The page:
Effective January 1, 2013, a new 3.8% Medicare tax is being imposed on certain transactions. This new tax is the courtesy of Sec. 1411 of the Patient Protection and Affordable Care Act, P.L. 111-148 (informally referred to as Obamacare) and the Health Care and Education Reconciliation Act of 2010, P.L. 111-152.
While a 3.8% tax may seem insignificant to some, if the current Bush income tax rates are extended, this tax amounts to a 25% tax increase on dividends and long-term capital gains (LTCG).
Who will be subject to this tax? The tax will apply to single taxpayers who have Modified Adjusted Gross Income (MAGI) over $200,000 and married couples filing jointly with a MAGI over $250,000 who have certain types of income. Since the MAGI computation will likely be equal to the Adjusted Gross Income (AGI) for most taxpayers, for purposes of this blog we will focus on AGI. You can find your AGI on line 37 of your 2011 Form 1040. The IRS provides a worksheet in Appendix B of Publication 590 which can be found at www.irs.gov for those who wish to compute their actual MAGI.
The types of income that will be subject to this tax are classified as “net investment income” which is investment income reduced by deductions properly allocable to that income. Investment income include interest, dividends, capital gains from portfolios, annuities, income from passive activities (e.g., rents and royalties), and gains from sales of certain real estate transactions. Home sales can trigger the tax in one of two ways. First, a home sale may result in a capital gain that increases net investment income. Second, a home sale may result in a capital gain that increases a taxpayer’s MAGI. Fortunately for principal residences, the gain that is includable as net investment income must exceed the $250,000 gain exclusion for single homeowners and the $500,000 gain exclusion for married couples under the normal tax rules. Taxpayers who sell a second home (vacation, rental property) will find that the entire gain on such sales is subject to the surtax if the MAGI thresholds are satisfied.
In the case of a trade or business, the Medicare tax applies if the trade or business is a passive activity for the taxpayer or the trade or business consists of trading financial instruments or commodities. IRC Sec. 1411(c)(2)(A) defines a passive activity by reference to IRC Sec. 469. Under Sec. 469, business activities are treated as passive activities unless the taxpayer materially participates in the activity. A taxpayer will not be treated as materially participating in an activity unless his involvement in the operations of the activity is regular, continuous, and substantial. The current regulations treat a taxpayer as materially participating in an activity if he meets one of seven tests during the tax year. Perhaps the easiest of these tests is that the taxpayer spends more than 500 hours in the business during the tax year.
Sources of income exempt from this new tax include income subject to self-employment taxes, gains from sales of business assets where the business is not a passive activity of the taxpayer, qualified plan and IRA distributions, municipal interest, and life insurance proceeds.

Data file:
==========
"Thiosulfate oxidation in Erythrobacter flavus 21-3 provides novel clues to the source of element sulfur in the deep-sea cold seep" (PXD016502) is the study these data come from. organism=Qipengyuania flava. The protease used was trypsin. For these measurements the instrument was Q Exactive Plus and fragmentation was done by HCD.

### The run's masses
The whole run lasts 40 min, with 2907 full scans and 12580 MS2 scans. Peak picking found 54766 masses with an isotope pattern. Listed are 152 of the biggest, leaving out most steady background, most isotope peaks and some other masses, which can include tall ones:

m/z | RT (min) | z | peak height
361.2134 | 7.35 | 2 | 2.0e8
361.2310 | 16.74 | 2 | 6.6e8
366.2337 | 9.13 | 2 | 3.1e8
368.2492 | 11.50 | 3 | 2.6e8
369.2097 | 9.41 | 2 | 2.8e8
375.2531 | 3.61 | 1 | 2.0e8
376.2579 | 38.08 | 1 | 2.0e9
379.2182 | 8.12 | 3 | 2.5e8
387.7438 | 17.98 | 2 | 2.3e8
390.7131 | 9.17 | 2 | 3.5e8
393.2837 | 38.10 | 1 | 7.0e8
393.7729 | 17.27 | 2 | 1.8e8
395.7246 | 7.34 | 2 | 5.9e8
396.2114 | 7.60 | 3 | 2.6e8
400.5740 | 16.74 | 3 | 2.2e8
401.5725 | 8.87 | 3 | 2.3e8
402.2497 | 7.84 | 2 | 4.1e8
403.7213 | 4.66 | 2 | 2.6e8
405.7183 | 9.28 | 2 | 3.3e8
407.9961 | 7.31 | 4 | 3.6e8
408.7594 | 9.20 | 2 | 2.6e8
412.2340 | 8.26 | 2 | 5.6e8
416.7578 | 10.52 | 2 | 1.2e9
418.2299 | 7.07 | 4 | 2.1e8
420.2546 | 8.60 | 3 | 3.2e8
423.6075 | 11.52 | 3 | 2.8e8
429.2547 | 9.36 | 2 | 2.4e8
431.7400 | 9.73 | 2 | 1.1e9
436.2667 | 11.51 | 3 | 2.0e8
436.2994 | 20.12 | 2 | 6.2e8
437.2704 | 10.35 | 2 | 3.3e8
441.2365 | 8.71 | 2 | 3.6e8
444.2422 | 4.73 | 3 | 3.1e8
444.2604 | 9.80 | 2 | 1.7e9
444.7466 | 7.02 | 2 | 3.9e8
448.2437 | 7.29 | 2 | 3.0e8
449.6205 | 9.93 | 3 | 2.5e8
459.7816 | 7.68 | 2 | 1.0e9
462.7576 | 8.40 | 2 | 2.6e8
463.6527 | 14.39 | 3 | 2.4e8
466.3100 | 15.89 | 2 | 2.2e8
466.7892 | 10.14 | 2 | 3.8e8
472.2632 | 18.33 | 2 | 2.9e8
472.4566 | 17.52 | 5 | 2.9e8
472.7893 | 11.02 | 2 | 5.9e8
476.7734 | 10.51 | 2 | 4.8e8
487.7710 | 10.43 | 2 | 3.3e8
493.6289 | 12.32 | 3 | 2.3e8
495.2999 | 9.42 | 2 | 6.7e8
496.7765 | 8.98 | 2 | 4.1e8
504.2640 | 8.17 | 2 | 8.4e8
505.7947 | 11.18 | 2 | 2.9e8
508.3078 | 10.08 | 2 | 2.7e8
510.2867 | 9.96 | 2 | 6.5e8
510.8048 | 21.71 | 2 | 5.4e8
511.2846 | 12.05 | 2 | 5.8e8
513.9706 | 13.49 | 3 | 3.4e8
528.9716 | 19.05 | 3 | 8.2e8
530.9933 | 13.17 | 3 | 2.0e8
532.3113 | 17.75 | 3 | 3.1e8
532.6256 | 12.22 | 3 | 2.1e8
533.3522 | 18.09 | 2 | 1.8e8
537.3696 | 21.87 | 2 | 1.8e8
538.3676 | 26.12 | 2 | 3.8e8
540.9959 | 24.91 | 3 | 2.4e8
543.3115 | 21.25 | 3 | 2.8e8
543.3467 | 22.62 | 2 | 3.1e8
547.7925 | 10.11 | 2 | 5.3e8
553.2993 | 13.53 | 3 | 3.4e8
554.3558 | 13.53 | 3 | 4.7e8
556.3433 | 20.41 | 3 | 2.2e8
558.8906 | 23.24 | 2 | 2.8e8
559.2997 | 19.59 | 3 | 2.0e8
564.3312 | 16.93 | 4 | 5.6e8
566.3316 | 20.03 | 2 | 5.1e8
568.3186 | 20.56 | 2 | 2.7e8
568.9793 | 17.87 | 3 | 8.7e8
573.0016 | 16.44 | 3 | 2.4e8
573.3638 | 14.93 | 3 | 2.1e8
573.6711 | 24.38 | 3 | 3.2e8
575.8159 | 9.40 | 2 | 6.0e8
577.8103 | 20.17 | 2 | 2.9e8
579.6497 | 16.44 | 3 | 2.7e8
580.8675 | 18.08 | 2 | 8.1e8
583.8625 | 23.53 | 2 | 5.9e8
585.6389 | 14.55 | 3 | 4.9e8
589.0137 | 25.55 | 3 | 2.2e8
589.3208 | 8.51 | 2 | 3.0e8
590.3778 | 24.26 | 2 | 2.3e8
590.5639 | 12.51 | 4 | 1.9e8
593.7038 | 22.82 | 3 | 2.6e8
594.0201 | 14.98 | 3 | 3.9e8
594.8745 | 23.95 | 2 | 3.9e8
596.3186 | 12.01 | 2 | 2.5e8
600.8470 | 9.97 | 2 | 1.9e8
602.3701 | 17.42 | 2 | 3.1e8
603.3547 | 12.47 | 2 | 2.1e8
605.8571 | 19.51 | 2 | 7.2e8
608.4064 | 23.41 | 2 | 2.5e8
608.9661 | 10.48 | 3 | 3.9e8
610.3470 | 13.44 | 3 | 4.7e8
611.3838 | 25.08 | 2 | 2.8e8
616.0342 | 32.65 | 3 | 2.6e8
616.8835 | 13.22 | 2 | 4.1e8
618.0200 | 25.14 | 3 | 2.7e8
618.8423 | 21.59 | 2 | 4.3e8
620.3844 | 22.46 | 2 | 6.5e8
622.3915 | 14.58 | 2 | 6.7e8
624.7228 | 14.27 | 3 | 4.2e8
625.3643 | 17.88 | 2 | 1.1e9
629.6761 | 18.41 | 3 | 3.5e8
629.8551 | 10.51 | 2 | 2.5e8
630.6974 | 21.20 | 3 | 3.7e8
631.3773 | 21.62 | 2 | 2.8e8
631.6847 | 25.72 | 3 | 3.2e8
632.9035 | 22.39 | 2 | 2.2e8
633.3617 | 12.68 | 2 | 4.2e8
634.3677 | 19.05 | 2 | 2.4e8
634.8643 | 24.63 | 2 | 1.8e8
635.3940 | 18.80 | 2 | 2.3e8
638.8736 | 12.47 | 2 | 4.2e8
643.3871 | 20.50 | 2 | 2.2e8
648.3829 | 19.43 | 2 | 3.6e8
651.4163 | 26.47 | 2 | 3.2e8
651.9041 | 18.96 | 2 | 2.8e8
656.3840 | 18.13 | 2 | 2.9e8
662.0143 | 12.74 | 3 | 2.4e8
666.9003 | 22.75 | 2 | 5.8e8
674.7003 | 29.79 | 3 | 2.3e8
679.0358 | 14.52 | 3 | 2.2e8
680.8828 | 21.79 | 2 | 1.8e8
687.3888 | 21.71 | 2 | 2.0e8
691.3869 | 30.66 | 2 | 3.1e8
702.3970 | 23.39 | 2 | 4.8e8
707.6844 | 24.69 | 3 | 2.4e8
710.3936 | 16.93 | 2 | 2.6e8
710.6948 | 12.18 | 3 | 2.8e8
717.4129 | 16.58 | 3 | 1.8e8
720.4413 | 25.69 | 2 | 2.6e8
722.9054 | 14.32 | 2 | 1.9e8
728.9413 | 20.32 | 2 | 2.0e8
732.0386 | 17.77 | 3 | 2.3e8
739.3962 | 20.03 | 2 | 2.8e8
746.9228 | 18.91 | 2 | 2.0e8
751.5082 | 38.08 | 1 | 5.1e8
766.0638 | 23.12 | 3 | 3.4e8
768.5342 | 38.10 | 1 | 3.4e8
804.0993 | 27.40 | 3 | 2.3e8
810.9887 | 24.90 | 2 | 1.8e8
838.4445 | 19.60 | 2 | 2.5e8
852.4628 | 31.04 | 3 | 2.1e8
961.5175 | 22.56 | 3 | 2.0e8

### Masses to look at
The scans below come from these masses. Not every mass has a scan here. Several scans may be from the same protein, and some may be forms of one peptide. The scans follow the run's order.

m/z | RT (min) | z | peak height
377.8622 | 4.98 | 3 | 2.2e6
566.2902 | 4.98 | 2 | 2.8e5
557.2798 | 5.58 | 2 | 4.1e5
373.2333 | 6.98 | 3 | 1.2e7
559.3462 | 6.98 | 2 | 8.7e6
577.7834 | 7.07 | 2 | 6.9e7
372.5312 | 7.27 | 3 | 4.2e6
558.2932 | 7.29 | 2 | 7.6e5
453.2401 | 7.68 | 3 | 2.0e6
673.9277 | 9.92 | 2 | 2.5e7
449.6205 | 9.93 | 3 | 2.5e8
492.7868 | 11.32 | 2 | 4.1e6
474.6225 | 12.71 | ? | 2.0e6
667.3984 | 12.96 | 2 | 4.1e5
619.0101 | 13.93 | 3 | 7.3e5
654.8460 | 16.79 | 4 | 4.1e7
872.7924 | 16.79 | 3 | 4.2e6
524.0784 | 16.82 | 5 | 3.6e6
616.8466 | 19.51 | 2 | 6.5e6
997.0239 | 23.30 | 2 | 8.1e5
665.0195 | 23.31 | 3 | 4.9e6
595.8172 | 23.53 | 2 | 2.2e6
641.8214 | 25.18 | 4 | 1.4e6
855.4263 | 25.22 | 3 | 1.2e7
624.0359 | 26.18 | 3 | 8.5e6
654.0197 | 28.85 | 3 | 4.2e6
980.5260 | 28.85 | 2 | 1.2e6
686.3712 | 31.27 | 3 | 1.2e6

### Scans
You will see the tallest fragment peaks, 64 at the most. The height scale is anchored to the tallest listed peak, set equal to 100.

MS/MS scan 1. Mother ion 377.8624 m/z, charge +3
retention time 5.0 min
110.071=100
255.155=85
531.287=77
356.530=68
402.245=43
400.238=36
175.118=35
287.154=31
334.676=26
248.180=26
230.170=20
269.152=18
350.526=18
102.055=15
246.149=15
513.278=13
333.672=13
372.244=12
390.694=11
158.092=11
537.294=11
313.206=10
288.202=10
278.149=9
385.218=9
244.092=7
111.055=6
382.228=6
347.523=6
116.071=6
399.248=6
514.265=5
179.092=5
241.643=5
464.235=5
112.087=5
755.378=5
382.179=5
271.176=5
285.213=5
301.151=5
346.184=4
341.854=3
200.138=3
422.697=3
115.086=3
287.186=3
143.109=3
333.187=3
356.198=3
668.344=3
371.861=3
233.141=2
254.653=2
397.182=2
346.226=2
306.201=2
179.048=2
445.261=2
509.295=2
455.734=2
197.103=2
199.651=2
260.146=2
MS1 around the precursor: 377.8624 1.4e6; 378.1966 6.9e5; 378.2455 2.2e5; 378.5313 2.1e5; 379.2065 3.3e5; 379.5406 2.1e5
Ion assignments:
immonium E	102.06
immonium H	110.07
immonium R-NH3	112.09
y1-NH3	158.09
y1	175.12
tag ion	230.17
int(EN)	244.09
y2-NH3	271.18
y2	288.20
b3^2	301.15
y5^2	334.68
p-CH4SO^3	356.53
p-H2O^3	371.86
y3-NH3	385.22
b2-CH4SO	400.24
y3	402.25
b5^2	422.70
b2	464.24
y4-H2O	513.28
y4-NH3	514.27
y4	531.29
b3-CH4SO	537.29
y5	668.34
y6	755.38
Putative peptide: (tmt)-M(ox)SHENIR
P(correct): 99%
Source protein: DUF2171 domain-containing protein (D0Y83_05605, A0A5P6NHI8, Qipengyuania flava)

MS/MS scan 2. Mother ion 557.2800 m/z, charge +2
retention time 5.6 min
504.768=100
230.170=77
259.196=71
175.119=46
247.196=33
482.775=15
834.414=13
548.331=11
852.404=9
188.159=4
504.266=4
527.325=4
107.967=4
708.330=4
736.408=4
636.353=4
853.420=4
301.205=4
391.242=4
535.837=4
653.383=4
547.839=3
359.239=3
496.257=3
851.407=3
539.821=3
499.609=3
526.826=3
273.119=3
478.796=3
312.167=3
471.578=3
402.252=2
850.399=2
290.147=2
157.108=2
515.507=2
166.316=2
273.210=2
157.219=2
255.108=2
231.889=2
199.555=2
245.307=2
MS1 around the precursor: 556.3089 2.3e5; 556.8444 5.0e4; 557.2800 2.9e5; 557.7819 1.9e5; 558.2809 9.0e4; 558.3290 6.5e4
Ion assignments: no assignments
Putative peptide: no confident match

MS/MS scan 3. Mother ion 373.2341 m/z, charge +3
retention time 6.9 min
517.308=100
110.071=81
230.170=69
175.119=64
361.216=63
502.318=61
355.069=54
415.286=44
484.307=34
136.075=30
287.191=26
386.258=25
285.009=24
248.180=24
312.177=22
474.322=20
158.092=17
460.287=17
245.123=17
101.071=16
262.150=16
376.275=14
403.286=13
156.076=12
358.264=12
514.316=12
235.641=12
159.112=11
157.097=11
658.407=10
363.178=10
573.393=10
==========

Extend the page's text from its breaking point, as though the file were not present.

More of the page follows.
For those who are subject to the tax, the amount of the tax owed will be equal to 3.8% multiplied by the lesser of (1) net investment income or (2) the amount by which their MAGI exceeds the above $200,000/$250,000 thresholds.
Type of legal entity may also impact net investment income. The gain from a sale of C Corporation stock is likely subject to the new tax, but a gain from the sale of partnership or S Corporation stock in which the partner or shareholder materially participated may not be includable in net investment income. An S Corporation shareholder who is active in the business would likely be considered as materially participating in the business. As a result, that shareholder’s K-1 income would not be considered investment income whereas dividends paid to a shareholder of a C Corporation would be considered investment income subject to the 3.8% Medicare tax. Perhaps C Corporation shareholders need to re-assess the advantages of electing to be an S Corporation.
How can you avoid or minimize this surtax? Work with your tax advisor to lower your AGI or convert income subject to this new tax to income that is exempt from the tax. Because of the interrelationship of some of these items, the tax advisor will likely want to do a “what if” analysis to compute the pro-forma tax savings. Ways to convert income that is subject to the surtax is to convert taxable corporate dividend income to municipal bond interest and to convert taxable portfolio investments to a variable universal life insurance policy. When attempting to lower your AGI, you need to realize that you need deductions that are “above the line” (line 37) and not “below the line”. Above the line deductions are normally found on lines 23-35 of Form 1040. Examples of such deductions include HSAs and self-employed retirement plan contributions. Below the line deductions which do not reduce AGI include real estate taxes, charitable contributions, mortgage interest, and other deductions found on Schedule A of Form 1040. For those business taxpayers with significant AGI, strategies could include Captive Insurance Companies, installment sales, using a defined benefit plan to reduce business earnings, and converting a C Corporation to an S Corporation. Another tax strategy that may appeal to some taxpayers is to sell appreciated assets in 2012 and repurchase those holdings before the new tax becomes effective. This would avoid the 3.8% surtax on the current unrealized gains and provide the taxpayer with a higher tax basis when a future sale is made.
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